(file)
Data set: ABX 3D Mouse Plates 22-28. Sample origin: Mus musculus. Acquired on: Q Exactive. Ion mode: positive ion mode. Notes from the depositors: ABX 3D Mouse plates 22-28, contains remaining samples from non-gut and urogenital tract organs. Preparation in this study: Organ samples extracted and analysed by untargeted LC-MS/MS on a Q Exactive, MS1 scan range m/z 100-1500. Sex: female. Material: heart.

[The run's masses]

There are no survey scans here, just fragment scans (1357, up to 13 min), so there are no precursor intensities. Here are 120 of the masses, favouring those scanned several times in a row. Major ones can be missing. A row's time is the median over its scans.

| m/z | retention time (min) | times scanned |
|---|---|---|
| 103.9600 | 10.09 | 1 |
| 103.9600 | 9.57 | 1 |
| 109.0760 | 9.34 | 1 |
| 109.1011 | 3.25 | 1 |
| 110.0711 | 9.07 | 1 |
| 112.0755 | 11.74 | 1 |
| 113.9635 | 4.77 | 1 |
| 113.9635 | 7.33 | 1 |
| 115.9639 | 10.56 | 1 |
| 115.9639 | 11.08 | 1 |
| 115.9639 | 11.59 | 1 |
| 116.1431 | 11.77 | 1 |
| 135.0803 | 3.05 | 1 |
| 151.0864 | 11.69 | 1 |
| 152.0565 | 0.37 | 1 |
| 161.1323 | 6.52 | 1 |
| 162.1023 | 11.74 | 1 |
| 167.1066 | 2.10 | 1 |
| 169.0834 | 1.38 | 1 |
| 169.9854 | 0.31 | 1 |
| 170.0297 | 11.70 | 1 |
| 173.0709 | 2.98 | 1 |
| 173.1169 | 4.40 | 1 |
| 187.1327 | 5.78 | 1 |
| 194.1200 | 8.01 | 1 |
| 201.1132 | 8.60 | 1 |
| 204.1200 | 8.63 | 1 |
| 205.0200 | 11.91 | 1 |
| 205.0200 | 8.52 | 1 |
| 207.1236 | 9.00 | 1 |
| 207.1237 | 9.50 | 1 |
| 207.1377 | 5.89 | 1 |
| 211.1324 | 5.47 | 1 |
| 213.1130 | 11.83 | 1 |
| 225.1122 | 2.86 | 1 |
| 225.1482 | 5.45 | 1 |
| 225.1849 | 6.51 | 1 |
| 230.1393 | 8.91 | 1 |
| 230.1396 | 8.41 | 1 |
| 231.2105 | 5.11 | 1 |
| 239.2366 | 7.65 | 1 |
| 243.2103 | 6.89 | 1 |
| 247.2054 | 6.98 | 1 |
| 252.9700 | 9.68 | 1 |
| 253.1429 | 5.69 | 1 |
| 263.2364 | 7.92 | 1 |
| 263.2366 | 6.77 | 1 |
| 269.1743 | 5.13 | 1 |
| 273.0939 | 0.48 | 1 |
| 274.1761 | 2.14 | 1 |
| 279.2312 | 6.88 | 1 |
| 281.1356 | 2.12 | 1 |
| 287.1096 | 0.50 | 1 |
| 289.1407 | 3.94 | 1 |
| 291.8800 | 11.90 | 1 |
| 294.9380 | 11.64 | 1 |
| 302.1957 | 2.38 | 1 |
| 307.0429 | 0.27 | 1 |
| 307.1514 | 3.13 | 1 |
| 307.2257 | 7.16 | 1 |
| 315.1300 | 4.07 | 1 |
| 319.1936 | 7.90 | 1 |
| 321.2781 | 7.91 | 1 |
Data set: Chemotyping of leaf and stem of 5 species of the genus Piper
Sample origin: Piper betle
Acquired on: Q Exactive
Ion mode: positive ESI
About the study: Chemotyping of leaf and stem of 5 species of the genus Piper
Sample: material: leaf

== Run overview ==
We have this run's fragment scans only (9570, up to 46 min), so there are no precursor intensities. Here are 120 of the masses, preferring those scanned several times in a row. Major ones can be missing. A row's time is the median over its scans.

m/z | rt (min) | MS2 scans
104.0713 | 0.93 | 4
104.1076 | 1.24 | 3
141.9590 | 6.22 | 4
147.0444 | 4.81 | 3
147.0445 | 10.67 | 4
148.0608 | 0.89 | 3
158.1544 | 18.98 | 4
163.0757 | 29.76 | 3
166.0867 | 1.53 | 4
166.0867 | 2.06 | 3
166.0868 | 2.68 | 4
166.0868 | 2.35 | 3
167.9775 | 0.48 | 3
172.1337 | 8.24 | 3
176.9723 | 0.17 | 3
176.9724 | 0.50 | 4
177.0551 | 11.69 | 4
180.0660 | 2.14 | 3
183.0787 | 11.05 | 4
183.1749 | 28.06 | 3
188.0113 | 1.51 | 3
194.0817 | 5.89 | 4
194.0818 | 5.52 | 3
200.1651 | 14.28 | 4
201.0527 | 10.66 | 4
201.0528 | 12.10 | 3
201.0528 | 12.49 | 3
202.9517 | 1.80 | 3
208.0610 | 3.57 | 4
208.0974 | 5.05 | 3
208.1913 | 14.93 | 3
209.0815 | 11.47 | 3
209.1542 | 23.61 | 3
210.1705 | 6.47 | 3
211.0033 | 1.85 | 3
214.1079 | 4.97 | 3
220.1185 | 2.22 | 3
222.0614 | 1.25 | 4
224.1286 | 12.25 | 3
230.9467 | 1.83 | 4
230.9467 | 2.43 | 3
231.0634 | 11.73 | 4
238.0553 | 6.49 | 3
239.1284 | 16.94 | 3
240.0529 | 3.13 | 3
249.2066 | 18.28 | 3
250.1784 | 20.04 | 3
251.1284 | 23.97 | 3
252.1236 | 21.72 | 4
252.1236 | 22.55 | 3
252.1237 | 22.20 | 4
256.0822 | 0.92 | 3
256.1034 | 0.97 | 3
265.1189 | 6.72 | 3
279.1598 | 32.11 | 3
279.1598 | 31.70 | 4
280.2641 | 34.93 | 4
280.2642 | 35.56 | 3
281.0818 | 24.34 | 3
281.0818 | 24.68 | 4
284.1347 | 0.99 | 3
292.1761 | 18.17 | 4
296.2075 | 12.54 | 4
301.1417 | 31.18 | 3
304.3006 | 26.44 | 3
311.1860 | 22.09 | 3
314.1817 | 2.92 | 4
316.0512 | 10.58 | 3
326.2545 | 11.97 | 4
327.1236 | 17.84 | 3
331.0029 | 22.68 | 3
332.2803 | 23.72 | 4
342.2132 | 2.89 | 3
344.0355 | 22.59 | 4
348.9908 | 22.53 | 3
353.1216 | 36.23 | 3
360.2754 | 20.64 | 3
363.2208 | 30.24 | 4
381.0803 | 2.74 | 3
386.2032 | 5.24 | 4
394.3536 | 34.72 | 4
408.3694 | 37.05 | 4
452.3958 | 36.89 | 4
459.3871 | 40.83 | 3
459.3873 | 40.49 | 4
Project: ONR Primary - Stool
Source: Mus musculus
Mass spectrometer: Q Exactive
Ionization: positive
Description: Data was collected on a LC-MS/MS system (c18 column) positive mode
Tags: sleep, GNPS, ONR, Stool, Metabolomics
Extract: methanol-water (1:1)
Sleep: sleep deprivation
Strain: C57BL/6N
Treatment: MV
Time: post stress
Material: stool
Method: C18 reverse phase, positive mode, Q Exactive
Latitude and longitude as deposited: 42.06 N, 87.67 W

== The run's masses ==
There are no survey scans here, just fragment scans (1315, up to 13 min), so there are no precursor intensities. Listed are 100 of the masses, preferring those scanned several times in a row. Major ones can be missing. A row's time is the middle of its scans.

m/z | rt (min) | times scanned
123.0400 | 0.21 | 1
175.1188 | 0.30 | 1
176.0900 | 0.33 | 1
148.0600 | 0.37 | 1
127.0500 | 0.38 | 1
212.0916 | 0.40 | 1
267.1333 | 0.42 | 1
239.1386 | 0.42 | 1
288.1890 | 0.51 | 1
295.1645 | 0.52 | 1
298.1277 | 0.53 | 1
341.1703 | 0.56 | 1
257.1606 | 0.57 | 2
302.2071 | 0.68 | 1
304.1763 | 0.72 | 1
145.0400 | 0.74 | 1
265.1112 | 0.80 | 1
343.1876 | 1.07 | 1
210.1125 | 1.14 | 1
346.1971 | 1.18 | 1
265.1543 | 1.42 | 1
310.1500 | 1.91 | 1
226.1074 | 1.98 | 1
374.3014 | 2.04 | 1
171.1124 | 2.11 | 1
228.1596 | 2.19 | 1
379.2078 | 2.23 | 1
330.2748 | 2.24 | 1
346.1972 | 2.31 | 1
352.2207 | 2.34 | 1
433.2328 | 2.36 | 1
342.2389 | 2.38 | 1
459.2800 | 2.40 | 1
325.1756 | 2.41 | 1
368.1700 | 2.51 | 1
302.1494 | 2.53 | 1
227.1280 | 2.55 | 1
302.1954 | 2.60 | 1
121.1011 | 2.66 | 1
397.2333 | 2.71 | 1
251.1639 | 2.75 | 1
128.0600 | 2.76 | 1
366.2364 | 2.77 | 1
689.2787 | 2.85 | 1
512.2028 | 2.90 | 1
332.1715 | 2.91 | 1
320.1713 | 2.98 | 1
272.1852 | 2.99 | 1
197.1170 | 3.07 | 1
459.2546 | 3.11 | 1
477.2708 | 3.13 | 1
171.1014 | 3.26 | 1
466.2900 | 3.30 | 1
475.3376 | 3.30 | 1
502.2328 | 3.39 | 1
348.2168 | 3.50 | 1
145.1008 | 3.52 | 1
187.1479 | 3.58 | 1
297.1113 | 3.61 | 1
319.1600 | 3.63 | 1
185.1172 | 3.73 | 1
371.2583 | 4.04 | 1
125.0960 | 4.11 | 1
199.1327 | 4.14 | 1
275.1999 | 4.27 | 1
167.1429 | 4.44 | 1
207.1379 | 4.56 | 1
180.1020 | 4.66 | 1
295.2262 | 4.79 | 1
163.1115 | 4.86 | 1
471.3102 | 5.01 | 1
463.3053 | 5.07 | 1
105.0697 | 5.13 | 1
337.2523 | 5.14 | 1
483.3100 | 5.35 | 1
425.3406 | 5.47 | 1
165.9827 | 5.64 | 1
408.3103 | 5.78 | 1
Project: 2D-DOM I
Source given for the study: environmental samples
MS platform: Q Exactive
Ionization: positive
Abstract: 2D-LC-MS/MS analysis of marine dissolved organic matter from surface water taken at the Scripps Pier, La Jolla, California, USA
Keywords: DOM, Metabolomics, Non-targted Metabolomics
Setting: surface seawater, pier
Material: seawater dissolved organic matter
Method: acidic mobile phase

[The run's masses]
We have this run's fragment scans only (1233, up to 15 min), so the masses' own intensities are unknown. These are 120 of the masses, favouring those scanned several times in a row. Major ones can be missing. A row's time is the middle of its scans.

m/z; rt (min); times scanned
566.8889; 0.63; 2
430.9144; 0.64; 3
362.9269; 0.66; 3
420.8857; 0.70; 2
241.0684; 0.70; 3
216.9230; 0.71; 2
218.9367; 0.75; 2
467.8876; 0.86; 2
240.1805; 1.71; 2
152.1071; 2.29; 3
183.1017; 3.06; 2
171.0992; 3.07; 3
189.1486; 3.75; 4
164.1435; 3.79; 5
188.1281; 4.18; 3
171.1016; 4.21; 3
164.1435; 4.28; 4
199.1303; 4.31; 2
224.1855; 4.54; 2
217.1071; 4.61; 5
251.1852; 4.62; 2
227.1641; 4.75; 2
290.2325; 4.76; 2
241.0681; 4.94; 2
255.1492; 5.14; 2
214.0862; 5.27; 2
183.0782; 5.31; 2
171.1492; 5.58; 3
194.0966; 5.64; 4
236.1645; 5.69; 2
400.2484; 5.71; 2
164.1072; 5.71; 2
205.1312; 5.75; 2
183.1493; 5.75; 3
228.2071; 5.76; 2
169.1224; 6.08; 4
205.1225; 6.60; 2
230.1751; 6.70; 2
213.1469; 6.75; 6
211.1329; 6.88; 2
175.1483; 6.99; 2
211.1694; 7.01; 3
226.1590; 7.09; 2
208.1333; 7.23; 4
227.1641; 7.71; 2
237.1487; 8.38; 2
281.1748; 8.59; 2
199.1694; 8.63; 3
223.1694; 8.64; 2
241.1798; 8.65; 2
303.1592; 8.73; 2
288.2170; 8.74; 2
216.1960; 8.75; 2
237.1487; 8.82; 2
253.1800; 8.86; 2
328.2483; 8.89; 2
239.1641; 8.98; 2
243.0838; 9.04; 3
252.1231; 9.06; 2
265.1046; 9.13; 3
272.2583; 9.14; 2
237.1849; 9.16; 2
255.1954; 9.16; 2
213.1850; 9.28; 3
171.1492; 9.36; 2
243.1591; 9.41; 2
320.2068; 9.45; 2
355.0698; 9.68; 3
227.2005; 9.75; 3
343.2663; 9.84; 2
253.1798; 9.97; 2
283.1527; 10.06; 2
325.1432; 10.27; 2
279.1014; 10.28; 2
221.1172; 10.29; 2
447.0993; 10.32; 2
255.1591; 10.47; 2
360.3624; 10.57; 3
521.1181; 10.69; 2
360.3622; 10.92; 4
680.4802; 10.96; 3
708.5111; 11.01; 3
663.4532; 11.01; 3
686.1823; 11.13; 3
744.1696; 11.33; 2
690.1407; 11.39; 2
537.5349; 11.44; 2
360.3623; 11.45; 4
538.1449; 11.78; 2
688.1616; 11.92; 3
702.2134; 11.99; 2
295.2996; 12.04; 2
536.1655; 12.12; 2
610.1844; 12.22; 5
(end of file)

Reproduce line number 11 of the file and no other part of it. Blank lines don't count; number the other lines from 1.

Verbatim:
| 112.0755 | 11.74 | 1 |